Date: Thu, 09 Jan 2003 09:50:59 -0500 From: "Eric R. Theiner" <rickdude02 at earthlink.net> Subject: Palm Style Guidelines I recently downloaded the beer style guidelines for my new Palm Zire (wasn't sure if I wanted to take the plunge, so I bought the cheapie-- no jokes about my small one, please). I got them off of Handango.com. I have successfully installed other third party apps, so I know it's not my technique (despite what Palm support tells me), so I wanted to see if anyone else has had this problem-- the app is on my Palm, taking up 45k of space. I can delete it and re-load it, but the application icon never shows up, nor will it show up in my list of applications. Has anyone else had a problem with this application? Does anyone have any ideas in getting this to work? Thanks! Rick Theiner LOGIC, Inc. Return to table of contents
Date: Thu, 9 Jan 2003 11:34:42 -0500 From: "Dennis Collins" <dcollins at drain-all.com> Subject: Re: Grain Mills Rod asks about users for various grain mills. I use a CrankandStein model CGM-2A. This is a great mill that is of very durable construction and has adjustable rollers. It can be motorized very easily (I ordered mine with an optional 1/2" shaft attached). The mill comes without any kind of base, so you will have to buy or fabricate a base and hopper for it. I recommend building one because the one they sell has such a puny little hopper on it that it doesn't appear to be very useful. If you don't mind hammering a nail or two, this is a good mill to own. For those who would rather mill grain right out of the box, a Valley Mill or other "ready to go" mill might be a better choice. Since I bought my mill , CrankandStein has come out with a feature that I really like (but I don't have unfortunately). It's a feature that helps to "kick start" the idle roller using a short section of straight knurls on one mill occasionally stalls like this and needs a little prodding to get going again, so this feature looks pretty cool. In addition, I usually mill my grain twice (it's on that second pass where the idle roller usually stalls). I seem to get a better extraction this way and the grain kernel pieces seem to be more uniform. This makes the two roller mill (model CGM-3E) look like a good choice. If you've got the cash, I would take a hard look at it. Fred Francis at CrankandStein was very helpful when I bought my mill and the service was great. Dennis Collins Knoxville, TN http://sdcollins.home.mindspring.com Return to table of contents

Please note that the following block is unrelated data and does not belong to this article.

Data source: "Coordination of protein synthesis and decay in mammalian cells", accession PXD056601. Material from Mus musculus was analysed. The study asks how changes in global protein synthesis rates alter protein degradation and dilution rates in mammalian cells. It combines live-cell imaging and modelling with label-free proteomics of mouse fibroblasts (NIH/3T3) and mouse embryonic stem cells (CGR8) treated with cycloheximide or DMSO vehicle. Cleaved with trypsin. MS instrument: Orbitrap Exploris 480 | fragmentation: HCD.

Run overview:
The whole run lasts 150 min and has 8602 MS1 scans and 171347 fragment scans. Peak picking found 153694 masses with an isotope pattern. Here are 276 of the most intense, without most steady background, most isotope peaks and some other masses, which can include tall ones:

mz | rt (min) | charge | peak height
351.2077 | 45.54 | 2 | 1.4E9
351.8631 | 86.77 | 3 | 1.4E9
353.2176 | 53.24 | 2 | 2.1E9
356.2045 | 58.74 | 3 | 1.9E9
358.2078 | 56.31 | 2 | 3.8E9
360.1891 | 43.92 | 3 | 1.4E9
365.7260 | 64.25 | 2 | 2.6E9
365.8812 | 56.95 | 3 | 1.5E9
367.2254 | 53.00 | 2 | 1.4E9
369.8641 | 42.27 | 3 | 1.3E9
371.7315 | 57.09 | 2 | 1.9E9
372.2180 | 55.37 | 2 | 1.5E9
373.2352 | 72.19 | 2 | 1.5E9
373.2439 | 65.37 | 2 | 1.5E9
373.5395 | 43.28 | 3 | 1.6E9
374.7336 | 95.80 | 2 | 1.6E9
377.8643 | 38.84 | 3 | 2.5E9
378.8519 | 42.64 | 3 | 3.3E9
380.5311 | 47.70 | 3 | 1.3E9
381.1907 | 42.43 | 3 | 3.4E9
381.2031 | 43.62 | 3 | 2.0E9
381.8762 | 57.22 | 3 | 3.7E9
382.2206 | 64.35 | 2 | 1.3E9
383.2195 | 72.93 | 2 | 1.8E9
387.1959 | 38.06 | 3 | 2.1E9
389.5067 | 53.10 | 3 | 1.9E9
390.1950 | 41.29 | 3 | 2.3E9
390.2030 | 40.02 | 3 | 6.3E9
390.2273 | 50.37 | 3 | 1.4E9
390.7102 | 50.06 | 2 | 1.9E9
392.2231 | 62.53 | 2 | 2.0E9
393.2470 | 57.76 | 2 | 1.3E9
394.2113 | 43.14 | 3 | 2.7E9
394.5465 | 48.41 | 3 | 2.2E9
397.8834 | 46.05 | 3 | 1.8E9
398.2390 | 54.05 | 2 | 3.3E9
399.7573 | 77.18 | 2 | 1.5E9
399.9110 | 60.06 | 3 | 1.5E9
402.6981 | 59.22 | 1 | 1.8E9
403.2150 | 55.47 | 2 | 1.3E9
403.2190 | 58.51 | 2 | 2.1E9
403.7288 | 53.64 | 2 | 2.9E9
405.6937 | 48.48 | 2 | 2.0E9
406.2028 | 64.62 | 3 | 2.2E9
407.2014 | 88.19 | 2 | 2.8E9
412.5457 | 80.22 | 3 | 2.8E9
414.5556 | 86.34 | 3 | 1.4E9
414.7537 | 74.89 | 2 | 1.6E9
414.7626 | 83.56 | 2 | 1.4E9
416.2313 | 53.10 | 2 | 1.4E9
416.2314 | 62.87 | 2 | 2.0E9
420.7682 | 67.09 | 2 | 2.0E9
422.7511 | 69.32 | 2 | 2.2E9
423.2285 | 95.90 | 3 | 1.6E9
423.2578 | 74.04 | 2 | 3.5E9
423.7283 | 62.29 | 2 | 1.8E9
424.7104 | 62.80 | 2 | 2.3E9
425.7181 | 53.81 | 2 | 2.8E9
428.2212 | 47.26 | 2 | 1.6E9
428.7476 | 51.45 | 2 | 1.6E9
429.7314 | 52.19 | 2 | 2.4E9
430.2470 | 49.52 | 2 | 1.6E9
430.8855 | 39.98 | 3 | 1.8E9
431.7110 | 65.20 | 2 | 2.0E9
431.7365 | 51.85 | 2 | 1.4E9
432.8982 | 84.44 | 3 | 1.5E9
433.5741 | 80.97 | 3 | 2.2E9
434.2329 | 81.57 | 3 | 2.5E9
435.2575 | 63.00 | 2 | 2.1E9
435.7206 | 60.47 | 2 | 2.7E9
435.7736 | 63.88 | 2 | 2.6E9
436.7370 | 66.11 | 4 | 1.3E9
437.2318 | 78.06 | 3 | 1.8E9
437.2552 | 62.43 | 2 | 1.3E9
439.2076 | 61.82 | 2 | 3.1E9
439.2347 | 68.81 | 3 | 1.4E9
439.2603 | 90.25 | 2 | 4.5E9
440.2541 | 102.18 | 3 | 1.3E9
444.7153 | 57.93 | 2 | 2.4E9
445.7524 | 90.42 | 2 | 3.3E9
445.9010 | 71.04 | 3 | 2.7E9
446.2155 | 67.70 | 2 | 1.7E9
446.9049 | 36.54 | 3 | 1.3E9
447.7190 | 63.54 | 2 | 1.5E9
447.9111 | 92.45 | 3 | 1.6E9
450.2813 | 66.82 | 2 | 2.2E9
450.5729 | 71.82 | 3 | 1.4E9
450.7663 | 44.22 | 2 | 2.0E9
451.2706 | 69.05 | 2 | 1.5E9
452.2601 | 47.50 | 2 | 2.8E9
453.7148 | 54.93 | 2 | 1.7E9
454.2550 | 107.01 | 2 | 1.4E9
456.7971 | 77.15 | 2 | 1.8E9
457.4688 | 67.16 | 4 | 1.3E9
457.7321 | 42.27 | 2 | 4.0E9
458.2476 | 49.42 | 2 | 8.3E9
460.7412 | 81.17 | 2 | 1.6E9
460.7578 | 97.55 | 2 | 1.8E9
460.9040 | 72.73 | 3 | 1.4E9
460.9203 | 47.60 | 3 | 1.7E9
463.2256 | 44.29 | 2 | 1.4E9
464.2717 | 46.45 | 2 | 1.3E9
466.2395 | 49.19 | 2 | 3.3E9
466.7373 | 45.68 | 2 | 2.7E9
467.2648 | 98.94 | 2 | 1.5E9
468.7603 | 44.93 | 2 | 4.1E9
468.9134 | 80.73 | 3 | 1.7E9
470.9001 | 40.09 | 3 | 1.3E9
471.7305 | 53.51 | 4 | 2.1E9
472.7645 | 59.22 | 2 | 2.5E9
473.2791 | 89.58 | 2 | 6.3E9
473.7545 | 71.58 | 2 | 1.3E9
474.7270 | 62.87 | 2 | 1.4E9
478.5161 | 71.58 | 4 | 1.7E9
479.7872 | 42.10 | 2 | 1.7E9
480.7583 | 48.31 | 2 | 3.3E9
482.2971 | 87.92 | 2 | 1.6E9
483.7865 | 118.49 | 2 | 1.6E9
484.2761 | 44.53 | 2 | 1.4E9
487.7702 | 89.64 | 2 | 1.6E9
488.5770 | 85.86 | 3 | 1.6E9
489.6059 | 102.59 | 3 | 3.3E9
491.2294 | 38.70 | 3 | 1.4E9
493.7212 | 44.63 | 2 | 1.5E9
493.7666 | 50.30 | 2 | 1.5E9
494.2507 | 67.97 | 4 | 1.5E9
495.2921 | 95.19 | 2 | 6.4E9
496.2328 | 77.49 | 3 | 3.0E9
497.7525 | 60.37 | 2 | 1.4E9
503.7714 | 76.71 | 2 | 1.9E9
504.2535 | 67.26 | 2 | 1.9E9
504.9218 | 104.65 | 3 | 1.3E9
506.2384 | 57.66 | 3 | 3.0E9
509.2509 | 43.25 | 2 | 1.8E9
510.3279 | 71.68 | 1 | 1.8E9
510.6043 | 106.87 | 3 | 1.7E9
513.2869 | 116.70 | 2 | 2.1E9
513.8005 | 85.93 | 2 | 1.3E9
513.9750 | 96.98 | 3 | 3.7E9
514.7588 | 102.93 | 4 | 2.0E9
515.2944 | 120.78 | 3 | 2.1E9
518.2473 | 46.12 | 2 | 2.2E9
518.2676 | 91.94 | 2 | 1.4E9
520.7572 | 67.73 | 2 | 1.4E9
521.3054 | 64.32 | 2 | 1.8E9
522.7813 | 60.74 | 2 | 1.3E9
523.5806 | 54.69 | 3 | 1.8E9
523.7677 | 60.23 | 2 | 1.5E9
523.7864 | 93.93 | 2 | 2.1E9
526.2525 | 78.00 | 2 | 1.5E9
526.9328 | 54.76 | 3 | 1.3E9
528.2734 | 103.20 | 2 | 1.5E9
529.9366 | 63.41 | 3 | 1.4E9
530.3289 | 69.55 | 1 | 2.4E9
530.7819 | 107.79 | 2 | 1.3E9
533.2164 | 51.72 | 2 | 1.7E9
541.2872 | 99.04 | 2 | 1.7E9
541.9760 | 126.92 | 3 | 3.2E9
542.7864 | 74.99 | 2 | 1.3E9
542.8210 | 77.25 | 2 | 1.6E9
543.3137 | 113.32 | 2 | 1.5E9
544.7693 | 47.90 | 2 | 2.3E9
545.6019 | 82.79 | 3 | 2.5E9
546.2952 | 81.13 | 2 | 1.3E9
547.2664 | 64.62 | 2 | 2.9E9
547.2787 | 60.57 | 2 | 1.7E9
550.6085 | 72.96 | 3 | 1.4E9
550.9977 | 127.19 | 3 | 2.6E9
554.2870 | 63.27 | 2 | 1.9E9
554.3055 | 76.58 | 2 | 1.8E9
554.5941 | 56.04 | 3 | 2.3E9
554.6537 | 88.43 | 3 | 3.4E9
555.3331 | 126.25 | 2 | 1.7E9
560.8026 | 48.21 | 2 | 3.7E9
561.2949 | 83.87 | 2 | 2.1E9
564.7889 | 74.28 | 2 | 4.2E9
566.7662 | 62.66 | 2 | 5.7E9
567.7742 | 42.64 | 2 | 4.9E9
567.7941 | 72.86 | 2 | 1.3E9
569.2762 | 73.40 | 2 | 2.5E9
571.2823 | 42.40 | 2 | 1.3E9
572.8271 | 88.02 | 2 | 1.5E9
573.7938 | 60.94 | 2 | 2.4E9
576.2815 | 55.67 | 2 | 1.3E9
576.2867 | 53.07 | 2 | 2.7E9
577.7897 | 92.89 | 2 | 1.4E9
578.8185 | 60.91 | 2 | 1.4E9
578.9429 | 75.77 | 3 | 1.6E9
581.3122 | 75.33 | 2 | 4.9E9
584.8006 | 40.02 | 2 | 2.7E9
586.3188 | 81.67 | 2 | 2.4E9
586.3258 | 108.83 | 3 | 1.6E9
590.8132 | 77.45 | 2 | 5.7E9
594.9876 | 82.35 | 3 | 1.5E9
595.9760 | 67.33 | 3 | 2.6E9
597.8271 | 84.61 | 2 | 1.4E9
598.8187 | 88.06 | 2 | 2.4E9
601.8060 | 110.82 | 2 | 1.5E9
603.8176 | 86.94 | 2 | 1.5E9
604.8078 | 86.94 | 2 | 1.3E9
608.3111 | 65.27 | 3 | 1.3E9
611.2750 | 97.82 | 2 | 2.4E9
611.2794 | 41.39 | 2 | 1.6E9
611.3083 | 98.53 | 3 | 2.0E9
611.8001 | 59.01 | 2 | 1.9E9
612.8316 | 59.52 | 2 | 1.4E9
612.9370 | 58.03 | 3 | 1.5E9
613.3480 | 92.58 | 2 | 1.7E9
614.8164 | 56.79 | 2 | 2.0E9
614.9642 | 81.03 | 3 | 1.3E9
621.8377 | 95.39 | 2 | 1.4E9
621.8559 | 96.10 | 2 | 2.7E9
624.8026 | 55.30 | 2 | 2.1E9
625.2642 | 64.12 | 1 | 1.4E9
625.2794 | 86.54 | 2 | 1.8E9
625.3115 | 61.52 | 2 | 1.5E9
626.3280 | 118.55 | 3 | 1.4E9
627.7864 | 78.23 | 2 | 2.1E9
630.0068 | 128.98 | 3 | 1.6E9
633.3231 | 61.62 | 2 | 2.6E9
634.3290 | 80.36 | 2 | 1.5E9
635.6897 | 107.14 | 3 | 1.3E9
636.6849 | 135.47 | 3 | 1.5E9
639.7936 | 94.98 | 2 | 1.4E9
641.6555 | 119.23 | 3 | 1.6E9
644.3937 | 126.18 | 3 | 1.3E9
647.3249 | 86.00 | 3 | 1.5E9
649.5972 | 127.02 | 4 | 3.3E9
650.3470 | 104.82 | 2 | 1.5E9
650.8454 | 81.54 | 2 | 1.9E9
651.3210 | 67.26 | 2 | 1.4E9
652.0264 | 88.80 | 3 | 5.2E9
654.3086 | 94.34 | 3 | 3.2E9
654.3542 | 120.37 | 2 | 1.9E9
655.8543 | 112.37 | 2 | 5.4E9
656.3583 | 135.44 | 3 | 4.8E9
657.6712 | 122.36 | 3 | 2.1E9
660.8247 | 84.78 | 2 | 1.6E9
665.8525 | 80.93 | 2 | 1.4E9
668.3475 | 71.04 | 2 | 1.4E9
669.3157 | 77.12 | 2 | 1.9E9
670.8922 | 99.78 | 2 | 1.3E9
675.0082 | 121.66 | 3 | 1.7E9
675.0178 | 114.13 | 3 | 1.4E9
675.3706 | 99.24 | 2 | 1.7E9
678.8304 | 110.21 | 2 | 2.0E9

Date: Thu, 09 Jan 2003 11:45:55 -0500 From: Bill Wible <bill at brewbyyou.net> Subject: Re: BJCP Levels >First off, I believe that Bill mis-stated his recent >promotion, as he was recently promoted to the Certified >level. Peter, Thanks for your comments. Yes, I did mis-state. I was "Recognized". I was just promoted to "Certified". I'm not embarrassed to admit that I did get EXACTLY a 70 when I took the exam for the first time in 2000. And I do plan at some point to re-take it. It's a tough test. I studied with 3 others who took the test with me, twice a week for 3 months before taking the test. I want to meet anybody who ever got a 99 on that test! There are lots of smart people people here on HBD who know alot about beer and brewing, and the judging community could use and would like to have any of you who might have interest in becoming judges. The test is 2 parts. The first is written, 10 questions, all essay. You are expected to write AT LEAST one full legal pad page for each question. I wrote 3 pages for at least 3 of the questions. The second part is a blind tasting where the proctor gives you 3 beers to judge and write scoresheets for, and this is done while you're also finishing your essay questions. The test is timed, and the time passes very quickly. The questions include "Comparing and Contrasting" various beer styles, various faults that occur in beer and what their causes and remedies are, recipe formulation and calculation, you will be expected to formulate and give a 5 gallon all grain recipe for a "common" style off the top of your head and tell why it meets the style, and you have to know about the BJCP, its ranks and how you progress, etc. I learned alot preparing for the test, and I'll be the first to admit that I still don't know everything! Peter is a high level judge, he was promoted to Grand Master, I think, last year. I recall judging with Peter, and learned alot from him. He travels down here to Phila from New York to judge with us. David Houseman, who also posts on HBD frequently, is also a Grand Master judge in this area. I know there are many other judges here. More info on judging and what you need to do to become a judge can be found at http://www.bjcp.org Give David Houseman and those who worked with him credit for recently re-designing this great site. After I get beer judging down, I thought about moving on to wine judging. But that's another story... Bill Return to table of contents